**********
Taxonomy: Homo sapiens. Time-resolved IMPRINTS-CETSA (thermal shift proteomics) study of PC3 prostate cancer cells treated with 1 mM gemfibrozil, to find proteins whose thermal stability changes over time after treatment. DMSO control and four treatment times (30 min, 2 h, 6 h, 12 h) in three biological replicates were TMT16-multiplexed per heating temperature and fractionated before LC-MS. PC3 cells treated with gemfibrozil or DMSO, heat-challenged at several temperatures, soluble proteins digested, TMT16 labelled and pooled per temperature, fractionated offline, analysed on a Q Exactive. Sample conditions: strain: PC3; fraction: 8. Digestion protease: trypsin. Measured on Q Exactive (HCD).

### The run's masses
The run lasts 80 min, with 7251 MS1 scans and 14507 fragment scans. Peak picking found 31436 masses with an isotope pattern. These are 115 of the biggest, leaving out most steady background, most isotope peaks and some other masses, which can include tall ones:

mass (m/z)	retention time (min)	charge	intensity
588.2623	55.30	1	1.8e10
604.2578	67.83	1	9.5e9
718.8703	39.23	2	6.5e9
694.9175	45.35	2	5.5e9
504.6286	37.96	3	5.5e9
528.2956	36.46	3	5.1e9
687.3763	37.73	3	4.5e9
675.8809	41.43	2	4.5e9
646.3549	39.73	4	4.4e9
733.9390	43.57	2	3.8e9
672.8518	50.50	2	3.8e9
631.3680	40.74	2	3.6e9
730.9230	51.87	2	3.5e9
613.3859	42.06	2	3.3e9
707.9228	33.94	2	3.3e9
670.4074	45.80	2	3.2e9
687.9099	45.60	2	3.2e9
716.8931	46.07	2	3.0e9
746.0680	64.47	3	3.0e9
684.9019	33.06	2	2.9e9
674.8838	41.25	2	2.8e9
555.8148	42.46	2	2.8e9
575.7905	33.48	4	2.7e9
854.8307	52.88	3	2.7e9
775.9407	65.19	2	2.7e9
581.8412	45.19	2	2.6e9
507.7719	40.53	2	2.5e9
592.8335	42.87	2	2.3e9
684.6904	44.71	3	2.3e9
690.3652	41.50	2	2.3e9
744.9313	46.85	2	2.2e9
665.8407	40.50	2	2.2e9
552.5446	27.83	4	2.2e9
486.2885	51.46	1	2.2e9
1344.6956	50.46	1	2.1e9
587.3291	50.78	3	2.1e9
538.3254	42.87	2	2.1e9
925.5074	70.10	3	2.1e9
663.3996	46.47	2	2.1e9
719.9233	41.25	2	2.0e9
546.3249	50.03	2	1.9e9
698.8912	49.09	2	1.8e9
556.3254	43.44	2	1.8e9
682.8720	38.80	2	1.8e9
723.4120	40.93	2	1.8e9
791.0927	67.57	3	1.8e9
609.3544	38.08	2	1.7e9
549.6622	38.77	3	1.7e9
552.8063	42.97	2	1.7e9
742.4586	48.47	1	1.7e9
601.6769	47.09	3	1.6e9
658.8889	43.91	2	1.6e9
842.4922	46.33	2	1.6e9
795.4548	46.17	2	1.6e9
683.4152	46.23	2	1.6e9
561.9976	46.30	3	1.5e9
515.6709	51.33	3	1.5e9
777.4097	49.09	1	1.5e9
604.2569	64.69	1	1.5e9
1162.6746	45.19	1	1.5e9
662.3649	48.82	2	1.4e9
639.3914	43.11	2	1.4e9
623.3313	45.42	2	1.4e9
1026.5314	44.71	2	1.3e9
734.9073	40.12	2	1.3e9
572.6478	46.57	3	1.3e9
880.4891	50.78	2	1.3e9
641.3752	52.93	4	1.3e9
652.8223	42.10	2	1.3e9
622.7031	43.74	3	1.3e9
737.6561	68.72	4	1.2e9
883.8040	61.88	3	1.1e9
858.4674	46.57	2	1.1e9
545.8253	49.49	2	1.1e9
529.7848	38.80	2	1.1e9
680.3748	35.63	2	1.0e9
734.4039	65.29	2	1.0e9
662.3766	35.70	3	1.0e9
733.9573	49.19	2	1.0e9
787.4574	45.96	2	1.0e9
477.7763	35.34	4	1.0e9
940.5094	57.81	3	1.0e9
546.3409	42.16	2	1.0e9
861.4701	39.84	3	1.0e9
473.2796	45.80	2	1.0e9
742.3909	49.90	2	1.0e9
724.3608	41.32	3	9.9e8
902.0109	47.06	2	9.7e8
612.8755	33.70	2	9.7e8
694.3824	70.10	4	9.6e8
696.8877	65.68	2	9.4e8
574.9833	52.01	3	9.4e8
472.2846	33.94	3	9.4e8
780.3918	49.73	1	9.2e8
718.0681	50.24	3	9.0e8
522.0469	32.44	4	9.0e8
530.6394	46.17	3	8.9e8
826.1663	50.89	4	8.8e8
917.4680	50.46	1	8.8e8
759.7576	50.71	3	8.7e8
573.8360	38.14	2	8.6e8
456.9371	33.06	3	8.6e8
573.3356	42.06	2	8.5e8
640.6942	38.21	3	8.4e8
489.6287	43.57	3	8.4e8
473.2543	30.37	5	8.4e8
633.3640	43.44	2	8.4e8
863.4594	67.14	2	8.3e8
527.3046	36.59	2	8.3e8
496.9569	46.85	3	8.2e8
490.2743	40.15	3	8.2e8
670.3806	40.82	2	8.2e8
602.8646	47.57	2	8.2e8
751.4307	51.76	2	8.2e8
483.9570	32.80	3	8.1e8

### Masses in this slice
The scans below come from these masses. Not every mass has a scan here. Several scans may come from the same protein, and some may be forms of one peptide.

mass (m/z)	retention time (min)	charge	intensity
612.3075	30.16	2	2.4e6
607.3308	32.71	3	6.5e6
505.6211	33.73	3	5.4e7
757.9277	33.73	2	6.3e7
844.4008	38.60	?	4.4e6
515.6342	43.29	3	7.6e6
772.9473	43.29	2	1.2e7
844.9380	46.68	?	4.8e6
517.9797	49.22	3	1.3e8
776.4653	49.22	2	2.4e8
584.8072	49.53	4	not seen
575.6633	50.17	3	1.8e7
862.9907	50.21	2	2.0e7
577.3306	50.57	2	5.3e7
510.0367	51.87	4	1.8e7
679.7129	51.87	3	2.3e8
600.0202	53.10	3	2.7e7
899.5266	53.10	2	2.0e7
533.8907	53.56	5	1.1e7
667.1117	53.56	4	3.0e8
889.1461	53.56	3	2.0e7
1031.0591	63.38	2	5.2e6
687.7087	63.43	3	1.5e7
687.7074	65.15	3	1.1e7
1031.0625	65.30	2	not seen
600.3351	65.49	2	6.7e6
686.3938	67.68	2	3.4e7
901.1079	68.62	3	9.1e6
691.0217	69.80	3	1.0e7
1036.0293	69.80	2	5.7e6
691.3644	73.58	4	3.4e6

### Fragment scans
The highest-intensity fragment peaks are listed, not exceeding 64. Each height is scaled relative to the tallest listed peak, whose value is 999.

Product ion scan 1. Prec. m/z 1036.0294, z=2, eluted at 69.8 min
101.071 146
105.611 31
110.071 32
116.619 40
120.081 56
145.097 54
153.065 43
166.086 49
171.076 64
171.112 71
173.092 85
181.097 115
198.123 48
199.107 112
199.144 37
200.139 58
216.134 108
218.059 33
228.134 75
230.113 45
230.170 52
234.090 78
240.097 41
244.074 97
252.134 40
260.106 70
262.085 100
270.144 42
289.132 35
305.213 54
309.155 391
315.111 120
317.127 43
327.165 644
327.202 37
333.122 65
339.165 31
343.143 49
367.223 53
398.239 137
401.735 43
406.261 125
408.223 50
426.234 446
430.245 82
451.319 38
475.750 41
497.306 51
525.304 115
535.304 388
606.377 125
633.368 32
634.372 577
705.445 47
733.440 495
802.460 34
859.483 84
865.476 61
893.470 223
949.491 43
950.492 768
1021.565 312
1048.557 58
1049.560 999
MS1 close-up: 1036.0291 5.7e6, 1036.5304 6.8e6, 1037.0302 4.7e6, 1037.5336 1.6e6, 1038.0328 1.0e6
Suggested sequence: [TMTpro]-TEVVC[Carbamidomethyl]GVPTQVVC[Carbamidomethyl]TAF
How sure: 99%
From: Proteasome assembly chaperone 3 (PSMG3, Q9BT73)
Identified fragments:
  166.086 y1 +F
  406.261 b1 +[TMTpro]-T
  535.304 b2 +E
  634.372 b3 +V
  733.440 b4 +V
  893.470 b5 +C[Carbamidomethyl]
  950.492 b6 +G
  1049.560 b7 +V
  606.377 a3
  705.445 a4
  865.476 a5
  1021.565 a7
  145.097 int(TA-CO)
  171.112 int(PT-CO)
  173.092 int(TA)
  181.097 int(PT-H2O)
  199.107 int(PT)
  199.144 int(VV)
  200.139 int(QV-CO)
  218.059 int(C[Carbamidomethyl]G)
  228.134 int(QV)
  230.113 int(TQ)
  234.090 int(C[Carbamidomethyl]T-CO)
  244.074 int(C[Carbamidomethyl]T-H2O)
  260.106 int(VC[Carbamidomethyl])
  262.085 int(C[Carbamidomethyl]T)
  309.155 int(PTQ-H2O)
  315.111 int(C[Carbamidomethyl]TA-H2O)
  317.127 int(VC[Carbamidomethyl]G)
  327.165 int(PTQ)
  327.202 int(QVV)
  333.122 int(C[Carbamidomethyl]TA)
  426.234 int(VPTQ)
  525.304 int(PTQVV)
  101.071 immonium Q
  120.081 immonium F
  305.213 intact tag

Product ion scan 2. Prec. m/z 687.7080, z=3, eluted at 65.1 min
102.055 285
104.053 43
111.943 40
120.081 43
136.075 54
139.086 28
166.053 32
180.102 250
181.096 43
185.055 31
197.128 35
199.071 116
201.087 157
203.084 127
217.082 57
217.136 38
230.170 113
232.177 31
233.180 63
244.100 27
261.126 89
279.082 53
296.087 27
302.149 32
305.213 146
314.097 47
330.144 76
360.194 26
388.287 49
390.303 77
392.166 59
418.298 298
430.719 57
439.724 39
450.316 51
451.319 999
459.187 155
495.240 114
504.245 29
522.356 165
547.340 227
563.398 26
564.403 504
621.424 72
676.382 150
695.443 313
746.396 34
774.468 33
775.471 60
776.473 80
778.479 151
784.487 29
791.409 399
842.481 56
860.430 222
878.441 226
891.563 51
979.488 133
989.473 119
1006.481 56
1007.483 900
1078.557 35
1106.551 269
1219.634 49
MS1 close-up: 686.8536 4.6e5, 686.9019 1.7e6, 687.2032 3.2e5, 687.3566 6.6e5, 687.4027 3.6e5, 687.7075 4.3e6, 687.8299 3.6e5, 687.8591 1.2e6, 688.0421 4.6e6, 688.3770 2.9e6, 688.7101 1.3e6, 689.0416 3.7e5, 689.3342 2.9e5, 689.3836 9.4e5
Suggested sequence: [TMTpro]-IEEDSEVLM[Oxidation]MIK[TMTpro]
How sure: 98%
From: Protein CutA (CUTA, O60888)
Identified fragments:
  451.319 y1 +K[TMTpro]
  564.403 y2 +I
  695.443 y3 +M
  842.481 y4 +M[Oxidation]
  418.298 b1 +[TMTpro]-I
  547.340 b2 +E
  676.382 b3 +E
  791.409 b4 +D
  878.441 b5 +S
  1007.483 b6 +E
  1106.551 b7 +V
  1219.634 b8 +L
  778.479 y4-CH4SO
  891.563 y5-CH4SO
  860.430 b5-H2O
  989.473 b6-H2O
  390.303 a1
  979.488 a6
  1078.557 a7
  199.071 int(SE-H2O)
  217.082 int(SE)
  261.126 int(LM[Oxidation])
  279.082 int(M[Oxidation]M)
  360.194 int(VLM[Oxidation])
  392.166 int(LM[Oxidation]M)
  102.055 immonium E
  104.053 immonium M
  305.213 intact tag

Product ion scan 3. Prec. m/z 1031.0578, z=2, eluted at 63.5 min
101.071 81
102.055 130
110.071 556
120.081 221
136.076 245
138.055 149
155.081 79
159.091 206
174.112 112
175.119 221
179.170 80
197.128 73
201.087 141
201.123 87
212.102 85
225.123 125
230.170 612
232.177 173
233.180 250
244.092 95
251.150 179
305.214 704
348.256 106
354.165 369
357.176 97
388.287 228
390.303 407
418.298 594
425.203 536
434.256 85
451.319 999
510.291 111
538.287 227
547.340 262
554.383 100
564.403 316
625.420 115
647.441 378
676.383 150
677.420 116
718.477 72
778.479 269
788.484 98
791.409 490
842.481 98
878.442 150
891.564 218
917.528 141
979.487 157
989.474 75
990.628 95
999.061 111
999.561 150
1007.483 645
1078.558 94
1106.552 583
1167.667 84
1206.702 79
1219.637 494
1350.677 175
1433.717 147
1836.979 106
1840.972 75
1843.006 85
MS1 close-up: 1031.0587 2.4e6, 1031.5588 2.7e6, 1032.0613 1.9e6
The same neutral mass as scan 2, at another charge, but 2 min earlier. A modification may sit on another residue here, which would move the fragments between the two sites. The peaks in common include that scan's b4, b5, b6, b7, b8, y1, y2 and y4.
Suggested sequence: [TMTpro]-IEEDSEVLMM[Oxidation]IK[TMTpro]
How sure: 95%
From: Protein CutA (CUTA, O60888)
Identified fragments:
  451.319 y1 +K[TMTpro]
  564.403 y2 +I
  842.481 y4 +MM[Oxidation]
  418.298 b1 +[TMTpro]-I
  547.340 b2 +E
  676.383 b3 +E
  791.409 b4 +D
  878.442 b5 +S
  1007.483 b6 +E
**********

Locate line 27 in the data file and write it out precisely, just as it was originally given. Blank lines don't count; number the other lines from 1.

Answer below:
575.7905	33.48	4	2.7e9